Volcanic lava in Spain's La Palma engulfs more houses, land

Lava burns buildings following the eruption of the Cumbre Vieja volcano, in Tacande, Spain, October 9, 2021. REUTERS/Juan Medina

LA PALMA, Spain (Reuters) -Red-hot lava engulfed the land Jose Roberto Sanchez inherited from his parents on Saturday and lightning flashed around the rim of the volcano that has been erupting on the Spanish island of La Palma for almost three weeks.

There were 37 seismic movements on Saturday, with the largest measuring 4.1, the Spanish National Geological Institute said, but La Palma's airport reopened after being closed since Thursday because of ash, Spanish air traffic operator Aena said. All other Canary Islands airports are open.

The magma streaming down the hillside from the Cumbre Vieja volcano destroyed at least four village buildings, some of nearly 1,150 buildings and surrounding land destroyed since the volcano began erupting on Sept. 19.

"The memories of my parents, the inheritance I had there, it’s all gone," Sanchez told Reuters of the land his parents owned in Todoque in the west of the island.

Lava has engulfed 493 hectares (1,218 acres) of land, Miguel Ángel Morcuende, technical director of the Canary Islands Volcanic Emergency Plan (Pevolca) organisation, said.

Some people, like Clara Maria, 70, who also lives in Todoque, have so far escaped the impact.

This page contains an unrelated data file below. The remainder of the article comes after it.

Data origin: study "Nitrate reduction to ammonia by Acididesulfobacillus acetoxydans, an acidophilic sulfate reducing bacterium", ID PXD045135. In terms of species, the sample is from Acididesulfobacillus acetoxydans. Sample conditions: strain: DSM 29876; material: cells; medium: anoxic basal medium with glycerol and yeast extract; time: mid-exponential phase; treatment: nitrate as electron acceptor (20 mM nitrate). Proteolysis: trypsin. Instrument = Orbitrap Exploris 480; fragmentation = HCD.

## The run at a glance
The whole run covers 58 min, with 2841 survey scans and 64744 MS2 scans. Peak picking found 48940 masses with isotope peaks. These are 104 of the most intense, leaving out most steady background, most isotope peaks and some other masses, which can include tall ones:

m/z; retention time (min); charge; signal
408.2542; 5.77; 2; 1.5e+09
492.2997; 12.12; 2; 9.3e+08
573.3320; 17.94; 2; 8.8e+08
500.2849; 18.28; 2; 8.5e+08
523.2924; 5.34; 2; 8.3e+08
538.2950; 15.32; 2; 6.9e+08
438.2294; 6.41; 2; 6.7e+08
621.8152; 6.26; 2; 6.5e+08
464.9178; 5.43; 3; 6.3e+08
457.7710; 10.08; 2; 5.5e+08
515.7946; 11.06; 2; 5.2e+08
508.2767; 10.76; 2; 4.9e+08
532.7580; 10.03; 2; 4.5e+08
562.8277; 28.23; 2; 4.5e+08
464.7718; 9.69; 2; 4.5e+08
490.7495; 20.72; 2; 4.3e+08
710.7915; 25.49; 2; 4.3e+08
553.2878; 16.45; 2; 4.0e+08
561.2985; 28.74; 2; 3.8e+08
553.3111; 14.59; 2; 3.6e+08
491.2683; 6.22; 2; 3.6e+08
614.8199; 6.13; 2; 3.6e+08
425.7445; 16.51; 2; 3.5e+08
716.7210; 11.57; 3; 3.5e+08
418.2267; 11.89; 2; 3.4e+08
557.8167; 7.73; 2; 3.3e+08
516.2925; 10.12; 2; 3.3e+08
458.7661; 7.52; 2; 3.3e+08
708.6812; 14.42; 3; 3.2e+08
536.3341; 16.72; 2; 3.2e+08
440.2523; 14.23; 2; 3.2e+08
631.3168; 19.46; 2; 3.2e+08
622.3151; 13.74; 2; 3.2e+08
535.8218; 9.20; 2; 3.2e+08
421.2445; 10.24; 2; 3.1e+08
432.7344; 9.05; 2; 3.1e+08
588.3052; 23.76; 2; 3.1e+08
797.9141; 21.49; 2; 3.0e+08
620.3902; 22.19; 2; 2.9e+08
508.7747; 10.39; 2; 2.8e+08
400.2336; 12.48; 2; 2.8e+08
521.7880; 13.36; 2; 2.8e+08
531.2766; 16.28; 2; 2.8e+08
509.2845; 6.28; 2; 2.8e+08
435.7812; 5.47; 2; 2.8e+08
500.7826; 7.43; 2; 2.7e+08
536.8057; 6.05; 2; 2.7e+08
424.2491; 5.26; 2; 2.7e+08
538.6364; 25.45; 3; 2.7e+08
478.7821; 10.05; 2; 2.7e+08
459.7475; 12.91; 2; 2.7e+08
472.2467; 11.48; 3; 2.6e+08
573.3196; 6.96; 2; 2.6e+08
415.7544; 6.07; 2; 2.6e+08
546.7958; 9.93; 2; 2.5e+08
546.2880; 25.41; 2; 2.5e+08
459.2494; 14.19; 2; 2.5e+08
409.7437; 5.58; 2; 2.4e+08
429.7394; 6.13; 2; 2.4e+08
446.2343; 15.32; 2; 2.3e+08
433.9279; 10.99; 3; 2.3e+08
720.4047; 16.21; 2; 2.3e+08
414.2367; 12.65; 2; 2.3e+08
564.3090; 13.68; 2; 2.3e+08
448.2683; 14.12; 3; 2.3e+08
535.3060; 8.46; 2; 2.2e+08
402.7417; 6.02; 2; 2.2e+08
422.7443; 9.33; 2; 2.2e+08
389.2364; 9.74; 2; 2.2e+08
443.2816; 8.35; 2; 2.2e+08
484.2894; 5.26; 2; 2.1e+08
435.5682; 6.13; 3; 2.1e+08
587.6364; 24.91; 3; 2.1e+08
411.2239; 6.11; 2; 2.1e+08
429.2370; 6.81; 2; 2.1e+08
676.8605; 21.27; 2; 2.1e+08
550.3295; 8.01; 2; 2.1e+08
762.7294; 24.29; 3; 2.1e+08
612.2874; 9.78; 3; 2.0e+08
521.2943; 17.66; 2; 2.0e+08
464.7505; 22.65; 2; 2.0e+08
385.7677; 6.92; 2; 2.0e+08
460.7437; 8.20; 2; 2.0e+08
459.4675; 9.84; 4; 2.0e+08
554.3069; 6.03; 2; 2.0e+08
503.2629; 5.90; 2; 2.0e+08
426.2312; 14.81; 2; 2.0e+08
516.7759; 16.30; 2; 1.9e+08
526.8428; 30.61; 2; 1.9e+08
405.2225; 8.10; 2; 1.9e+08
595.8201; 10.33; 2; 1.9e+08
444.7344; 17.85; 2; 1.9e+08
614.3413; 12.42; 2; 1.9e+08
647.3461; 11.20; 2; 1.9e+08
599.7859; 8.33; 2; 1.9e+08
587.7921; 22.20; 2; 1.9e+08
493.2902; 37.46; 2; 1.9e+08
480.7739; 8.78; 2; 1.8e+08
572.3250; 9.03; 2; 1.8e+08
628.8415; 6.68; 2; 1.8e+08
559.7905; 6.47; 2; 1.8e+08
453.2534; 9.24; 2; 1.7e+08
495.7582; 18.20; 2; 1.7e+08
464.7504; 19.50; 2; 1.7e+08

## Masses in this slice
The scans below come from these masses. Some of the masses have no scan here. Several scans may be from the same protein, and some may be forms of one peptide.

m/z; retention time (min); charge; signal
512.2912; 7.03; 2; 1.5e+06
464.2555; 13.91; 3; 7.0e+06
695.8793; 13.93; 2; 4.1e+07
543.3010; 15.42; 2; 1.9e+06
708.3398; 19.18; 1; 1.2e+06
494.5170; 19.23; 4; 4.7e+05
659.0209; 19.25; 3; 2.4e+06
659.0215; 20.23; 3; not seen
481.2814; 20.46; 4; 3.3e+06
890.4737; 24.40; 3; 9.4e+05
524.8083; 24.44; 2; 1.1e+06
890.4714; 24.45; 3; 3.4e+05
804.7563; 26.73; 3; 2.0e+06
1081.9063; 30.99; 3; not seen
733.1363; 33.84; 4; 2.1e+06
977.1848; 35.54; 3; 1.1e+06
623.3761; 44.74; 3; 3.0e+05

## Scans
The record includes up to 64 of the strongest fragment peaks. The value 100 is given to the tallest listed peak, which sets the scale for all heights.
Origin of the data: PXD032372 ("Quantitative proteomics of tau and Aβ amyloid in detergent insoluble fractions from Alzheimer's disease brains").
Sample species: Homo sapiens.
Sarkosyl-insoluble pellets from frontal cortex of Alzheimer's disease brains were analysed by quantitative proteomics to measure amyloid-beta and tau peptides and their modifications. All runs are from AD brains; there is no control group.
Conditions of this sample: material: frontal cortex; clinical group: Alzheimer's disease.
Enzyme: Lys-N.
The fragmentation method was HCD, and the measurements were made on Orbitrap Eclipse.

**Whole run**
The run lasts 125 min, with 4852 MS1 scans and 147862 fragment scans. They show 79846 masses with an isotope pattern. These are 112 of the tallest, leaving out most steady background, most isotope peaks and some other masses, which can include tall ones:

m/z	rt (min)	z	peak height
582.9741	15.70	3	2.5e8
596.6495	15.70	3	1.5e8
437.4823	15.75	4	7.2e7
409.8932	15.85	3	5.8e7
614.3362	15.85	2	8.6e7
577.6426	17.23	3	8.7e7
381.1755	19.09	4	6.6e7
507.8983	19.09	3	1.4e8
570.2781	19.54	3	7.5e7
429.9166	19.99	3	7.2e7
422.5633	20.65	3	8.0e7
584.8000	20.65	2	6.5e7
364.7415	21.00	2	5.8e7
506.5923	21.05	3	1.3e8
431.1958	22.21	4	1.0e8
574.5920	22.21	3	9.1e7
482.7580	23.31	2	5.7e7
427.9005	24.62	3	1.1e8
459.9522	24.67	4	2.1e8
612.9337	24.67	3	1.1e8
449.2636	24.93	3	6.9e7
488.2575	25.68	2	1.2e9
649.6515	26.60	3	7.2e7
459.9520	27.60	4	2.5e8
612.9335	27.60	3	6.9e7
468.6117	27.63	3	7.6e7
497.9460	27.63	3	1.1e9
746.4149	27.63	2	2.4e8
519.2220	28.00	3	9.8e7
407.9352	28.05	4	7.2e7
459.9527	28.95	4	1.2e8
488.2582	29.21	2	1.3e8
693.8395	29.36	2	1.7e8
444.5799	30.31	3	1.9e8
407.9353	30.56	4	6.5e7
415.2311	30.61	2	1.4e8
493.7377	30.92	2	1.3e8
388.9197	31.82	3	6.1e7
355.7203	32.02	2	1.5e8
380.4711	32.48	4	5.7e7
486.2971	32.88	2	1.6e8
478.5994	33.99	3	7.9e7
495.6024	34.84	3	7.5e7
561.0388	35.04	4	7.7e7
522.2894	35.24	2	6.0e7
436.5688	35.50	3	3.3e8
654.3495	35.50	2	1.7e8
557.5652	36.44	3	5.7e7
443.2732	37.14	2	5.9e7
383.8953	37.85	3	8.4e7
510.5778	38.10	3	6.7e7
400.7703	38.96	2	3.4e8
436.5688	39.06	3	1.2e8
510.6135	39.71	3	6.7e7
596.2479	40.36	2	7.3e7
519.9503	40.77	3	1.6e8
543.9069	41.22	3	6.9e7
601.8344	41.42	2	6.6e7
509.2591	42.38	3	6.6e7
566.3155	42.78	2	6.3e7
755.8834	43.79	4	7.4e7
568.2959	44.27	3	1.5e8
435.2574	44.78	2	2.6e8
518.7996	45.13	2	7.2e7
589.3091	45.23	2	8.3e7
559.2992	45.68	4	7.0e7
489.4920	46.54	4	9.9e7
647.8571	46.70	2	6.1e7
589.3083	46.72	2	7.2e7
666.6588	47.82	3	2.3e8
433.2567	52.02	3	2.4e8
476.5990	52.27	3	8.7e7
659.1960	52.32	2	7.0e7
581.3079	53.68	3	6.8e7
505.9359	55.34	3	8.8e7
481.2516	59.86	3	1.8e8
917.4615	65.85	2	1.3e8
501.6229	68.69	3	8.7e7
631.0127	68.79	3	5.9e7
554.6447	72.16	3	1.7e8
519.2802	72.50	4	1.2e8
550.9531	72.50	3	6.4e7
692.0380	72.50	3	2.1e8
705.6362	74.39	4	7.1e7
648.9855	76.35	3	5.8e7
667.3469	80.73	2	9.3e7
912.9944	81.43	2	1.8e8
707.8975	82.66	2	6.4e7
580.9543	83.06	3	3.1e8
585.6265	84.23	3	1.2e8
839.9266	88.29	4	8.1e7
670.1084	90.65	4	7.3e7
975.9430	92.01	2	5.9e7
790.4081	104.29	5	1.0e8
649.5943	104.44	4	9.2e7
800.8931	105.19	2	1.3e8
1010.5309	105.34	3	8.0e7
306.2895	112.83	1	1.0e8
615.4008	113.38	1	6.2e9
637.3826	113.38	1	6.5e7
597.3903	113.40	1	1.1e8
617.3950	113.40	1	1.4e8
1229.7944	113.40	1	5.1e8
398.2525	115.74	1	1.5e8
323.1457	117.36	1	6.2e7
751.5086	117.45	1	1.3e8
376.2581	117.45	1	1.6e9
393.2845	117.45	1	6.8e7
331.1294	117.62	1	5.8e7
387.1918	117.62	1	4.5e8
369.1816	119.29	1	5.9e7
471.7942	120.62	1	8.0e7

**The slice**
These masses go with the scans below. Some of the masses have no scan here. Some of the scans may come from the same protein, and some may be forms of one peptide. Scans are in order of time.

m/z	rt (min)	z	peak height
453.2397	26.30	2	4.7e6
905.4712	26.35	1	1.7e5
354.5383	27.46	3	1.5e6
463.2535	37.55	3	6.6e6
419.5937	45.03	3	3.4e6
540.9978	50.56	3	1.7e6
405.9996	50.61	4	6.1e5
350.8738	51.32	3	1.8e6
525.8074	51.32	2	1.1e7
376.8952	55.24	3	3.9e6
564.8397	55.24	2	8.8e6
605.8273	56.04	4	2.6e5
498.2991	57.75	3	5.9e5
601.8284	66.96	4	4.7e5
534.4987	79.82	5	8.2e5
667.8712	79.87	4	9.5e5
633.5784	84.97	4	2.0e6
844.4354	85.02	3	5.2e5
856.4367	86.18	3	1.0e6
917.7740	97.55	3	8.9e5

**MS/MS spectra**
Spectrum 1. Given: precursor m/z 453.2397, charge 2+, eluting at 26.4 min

"The lava has not yet reached my house. (It) was 50 years of sacrifice, stone by stone we built it. I have hope and faith that it will be saved," she said.

About 6,000 people have been evacuated from their homes on La Palma, which has about 83,000 inhabitants.

Lightning flashes were seen near the eruption early on Saturday. A study published in 2016 by the journal Geophysical Research Letters found lightning can be produced during volcanic eruptions because the collision of ash particles creates an electrical charge.

Airlines flying to the Canary Islands were advised to load extra fuel in case planes had to change course or delay landing because of ash, said a spokesman for Enaire, which controls navigation in Spanish airspace.

(Reporting by Silvio Castellanos, Juan Medina, Graham KeeleyEditing by Jason Neely, Frances Kerry and Philippa Fletcher)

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